Some images truly captured it all. A world class machine, a pioneer American racer, crisp competition threads, and an abundance of attitude radiating from the marrow of these men of true grit. Taken in downtown Birmingham, AL, around 1912 by local photographer and motorcycle enthusiast O.V. Hunt, this image stands as a perfect depiction of professional motorcycle racing culture during the height of its first epoch. The man, sometimes referred to as “the Bulldog,” is New Orleans native Arthur Mitchel, a true pioneer American racer who began his career in 1905, later making a name for himself as the sport first started coming together on the various tracks around Los Angeles. The machine, a 61ci Flying Merkel factory racing twin is perhaps one of the most rare and iconic machines of the era. One of only a small handful of factory racers constructed after the Miami Cycle Manufacturing Co. of Middletown, OH, purchased the Merkel-Light brand in May of 1911, the newly renamed Flying Merkel with its bright orange paint was a standout machine even then. In the hands of men like Mitchell and the legendary Maldwyn Jones the Flying Merkel presented a solid competitor to Indian and Excelsior, the titans of early teens racing, and today it remains one of the most coveted, adored, and replicated in the antique motorcycle community. At the time that this photograph was taken Art was well into his 30’s and his racing career was beginning to wind down. However, his involvement within the culture continued to occupy his life, spending his time out of the saddle traveling as a FAM official, ambassador, and a dealer representative for a number of the biggest manufacturers throughout the teens. A veteran of late-1800’s cycle racing and a pioneer of early 20th century American motorcycle racing, Arthur Mitchel defines the spirit of America’s pioneer motorcycle racers and is without question an icon of the culture.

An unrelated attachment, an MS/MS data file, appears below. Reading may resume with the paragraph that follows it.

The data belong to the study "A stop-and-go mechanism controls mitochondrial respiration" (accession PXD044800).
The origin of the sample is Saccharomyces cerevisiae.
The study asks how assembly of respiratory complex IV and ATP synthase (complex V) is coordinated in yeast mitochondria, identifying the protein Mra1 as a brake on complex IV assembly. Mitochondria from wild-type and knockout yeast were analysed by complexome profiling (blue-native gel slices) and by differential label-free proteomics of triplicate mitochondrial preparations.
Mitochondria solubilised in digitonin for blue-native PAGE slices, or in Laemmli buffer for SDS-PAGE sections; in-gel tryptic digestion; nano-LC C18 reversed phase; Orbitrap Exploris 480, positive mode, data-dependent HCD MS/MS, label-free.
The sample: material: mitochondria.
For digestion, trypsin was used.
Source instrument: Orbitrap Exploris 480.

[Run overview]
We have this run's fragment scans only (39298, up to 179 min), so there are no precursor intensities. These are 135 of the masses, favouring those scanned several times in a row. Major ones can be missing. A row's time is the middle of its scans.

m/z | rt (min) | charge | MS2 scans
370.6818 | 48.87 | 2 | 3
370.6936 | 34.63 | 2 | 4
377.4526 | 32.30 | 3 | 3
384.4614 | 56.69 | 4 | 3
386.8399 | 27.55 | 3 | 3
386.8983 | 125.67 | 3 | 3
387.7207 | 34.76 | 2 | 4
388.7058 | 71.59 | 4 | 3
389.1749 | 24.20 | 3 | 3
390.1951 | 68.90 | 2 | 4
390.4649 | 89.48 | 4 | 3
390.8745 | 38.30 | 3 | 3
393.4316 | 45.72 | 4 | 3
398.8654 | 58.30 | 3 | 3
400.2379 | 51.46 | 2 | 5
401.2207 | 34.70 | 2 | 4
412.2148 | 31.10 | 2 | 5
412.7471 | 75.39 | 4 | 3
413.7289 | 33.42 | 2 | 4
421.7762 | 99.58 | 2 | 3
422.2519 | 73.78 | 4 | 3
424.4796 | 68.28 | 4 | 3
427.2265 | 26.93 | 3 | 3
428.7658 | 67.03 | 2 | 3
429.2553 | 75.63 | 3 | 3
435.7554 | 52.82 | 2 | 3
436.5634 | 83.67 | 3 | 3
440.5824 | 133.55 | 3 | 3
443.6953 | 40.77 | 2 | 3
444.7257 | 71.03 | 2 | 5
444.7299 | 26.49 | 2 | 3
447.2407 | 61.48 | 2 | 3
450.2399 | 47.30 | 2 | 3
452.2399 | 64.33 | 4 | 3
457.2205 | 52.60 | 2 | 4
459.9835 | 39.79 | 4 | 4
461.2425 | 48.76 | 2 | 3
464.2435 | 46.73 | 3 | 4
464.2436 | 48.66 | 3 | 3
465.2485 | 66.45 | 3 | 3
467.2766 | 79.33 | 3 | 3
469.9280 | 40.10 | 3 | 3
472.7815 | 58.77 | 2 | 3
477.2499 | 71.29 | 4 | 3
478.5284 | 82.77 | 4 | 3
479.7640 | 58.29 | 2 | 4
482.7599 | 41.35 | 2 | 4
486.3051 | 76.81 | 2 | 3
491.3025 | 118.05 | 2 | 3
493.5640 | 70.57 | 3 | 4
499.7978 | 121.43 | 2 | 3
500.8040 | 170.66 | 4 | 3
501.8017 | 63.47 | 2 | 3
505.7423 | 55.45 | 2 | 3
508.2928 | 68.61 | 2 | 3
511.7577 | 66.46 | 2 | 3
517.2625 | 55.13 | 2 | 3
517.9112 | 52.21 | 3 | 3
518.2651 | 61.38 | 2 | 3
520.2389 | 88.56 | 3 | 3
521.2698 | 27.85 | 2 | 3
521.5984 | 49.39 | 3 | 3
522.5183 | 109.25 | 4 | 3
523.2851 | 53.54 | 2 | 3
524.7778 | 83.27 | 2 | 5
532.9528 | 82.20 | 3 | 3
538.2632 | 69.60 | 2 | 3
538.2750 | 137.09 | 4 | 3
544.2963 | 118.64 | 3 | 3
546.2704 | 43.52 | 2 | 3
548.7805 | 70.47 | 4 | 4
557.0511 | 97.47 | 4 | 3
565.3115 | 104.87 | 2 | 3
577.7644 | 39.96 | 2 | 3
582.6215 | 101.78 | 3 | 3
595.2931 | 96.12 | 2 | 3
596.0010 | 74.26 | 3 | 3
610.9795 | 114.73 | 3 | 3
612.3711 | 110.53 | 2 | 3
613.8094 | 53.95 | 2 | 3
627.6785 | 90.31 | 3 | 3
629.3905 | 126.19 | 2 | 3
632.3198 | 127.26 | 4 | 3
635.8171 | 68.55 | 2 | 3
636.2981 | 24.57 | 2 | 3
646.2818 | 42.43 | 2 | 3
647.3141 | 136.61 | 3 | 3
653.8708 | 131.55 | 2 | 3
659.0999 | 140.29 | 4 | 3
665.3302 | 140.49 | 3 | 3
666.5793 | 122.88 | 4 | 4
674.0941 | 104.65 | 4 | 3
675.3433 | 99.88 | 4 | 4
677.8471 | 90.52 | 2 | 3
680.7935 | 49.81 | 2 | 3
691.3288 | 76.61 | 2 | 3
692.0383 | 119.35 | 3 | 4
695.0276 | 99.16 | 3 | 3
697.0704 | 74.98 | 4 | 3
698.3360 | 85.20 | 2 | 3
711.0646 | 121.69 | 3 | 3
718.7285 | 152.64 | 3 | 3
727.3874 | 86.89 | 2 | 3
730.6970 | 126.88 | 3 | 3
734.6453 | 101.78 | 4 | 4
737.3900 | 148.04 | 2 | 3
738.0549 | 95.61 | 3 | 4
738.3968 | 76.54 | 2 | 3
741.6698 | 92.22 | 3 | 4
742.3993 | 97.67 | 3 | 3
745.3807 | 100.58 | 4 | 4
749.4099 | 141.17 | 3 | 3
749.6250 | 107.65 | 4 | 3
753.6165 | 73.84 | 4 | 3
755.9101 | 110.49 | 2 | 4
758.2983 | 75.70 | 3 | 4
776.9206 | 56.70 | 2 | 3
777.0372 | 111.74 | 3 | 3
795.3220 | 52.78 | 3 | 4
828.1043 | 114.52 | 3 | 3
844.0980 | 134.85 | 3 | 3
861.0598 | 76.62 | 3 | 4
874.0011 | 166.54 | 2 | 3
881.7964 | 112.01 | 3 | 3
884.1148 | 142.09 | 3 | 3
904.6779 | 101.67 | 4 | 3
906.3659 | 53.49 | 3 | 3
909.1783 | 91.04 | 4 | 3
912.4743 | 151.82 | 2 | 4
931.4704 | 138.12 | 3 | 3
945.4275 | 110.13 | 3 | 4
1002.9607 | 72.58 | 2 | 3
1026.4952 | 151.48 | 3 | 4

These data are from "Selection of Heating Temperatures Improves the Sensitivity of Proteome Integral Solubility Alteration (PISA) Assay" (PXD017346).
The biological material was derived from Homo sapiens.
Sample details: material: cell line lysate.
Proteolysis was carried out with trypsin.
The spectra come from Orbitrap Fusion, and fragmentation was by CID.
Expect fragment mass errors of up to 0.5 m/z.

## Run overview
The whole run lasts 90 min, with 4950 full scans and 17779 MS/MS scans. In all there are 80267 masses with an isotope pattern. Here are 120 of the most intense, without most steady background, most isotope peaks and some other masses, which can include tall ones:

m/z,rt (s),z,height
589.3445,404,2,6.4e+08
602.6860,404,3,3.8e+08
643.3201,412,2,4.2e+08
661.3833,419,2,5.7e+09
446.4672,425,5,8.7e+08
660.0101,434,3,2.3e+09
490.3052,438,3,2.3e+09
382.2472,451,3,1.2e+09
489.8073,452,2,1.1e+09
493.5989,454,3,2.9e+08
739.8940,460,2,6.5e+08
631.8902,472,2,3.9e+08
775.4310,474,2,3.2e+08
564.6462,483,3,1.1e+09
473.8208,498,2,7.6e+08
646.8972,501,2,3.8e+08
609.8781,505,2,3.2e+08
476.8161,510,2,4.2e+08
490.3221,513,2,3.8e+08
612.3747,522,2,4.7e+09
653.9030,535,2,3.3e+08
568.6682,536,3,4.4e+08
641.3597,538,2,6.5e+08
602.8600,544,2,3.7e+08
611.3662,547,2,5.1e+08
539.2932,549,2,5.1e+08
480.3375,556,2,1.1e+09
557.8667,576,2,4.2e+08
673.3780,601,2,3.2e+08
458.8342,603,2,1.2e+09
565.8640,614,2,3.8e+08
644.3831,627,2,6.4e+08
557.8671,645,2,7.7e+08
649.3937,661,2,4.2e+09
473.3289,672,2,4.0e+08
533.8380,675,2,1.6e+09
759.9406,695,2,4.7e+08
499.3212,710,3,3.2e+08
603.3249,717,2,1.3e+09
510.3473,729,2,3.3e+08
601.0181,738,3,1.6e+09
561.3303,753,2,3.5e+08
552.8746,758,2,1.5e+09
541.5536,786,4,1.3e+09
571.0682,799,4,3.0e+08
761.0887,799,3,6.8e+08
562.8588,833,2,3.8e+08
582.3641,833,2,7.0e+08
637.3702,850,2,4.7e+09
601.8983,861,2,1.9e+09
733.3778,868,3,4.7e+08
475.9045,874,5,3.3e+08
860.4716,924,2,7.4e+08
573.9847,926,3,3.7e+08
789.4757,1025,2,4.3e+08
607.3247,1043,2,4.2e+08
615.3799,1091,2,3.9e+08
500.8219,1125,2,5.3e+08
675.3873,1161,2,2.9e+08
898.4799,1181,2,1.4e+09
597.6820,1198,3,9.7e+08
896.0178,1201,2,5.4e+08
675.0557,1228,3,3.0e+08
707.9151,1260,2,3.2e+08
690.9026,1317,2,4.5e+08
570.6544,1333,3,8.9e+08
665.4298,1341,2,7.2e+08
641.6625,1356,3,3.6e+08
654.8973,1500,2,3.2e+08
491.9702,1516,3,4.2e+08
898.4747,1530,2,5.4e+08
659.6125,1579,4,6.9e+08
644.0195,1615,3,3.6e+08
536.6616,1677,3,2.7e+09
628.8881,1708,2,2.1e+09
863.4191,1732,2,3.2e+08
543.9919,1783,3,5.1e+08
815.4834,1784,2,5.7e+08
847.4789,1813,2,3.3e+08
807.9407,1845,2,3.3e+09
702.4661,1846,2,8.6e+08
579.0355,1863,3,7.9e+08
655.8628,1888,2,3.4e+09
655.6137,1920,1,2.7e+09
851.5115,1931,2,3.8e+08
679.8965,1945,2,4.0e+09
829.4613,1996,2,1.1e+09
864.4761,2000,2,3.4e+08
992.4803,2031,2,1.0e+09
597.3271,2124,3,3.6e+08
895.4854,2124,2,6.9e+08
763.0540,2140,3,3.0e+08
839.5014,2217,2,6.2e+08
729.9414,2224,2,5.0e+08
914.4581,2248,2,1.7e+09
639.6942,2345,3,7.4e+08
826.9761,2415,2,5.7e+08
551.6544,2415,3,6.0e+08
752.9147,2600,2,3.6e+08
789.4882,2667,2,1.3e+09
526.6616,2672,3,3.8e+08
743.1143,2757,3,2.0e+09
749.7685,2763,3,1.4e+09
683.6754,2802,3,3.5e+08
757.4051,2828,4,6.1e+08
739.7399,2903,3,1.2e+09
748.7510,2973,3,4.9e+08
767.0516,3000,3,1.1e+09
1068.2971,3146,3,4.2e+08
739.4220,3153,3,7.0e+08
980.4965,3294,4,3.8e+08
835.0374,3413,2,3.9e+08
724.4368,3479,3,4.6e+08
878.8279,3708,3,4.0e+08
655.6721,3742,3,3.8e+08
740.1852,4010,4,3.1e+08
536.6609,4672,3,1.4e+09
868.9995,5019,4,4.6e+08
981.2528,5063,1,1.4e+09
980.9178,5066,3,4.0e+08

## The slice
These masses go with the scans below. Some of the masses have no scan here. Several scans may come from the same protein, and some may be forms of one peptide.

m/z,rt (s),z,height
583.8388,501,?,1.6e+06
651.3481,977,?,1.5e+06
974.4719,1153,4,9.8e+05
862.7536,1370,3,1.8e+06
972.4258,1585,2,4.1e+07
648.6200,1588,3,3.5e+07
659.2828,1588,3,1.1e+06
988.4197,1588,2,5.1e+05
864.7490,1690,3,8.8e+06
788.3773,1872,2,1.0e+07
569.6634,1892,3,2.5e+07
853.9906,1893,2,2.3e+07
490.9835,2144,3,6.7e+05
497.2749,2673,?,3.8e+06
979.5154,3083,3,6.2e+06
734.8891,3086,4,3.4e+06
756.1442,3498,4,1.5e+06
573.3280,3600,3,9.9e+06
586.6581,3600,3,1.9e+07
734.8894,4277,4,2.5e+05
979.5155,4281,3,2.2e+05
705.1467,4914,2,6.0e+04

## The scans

A full profile of Arthur Mitchel’s life and contributions to American motorcycle culture will soon be available exclusively here at ArchiveMoto.com

 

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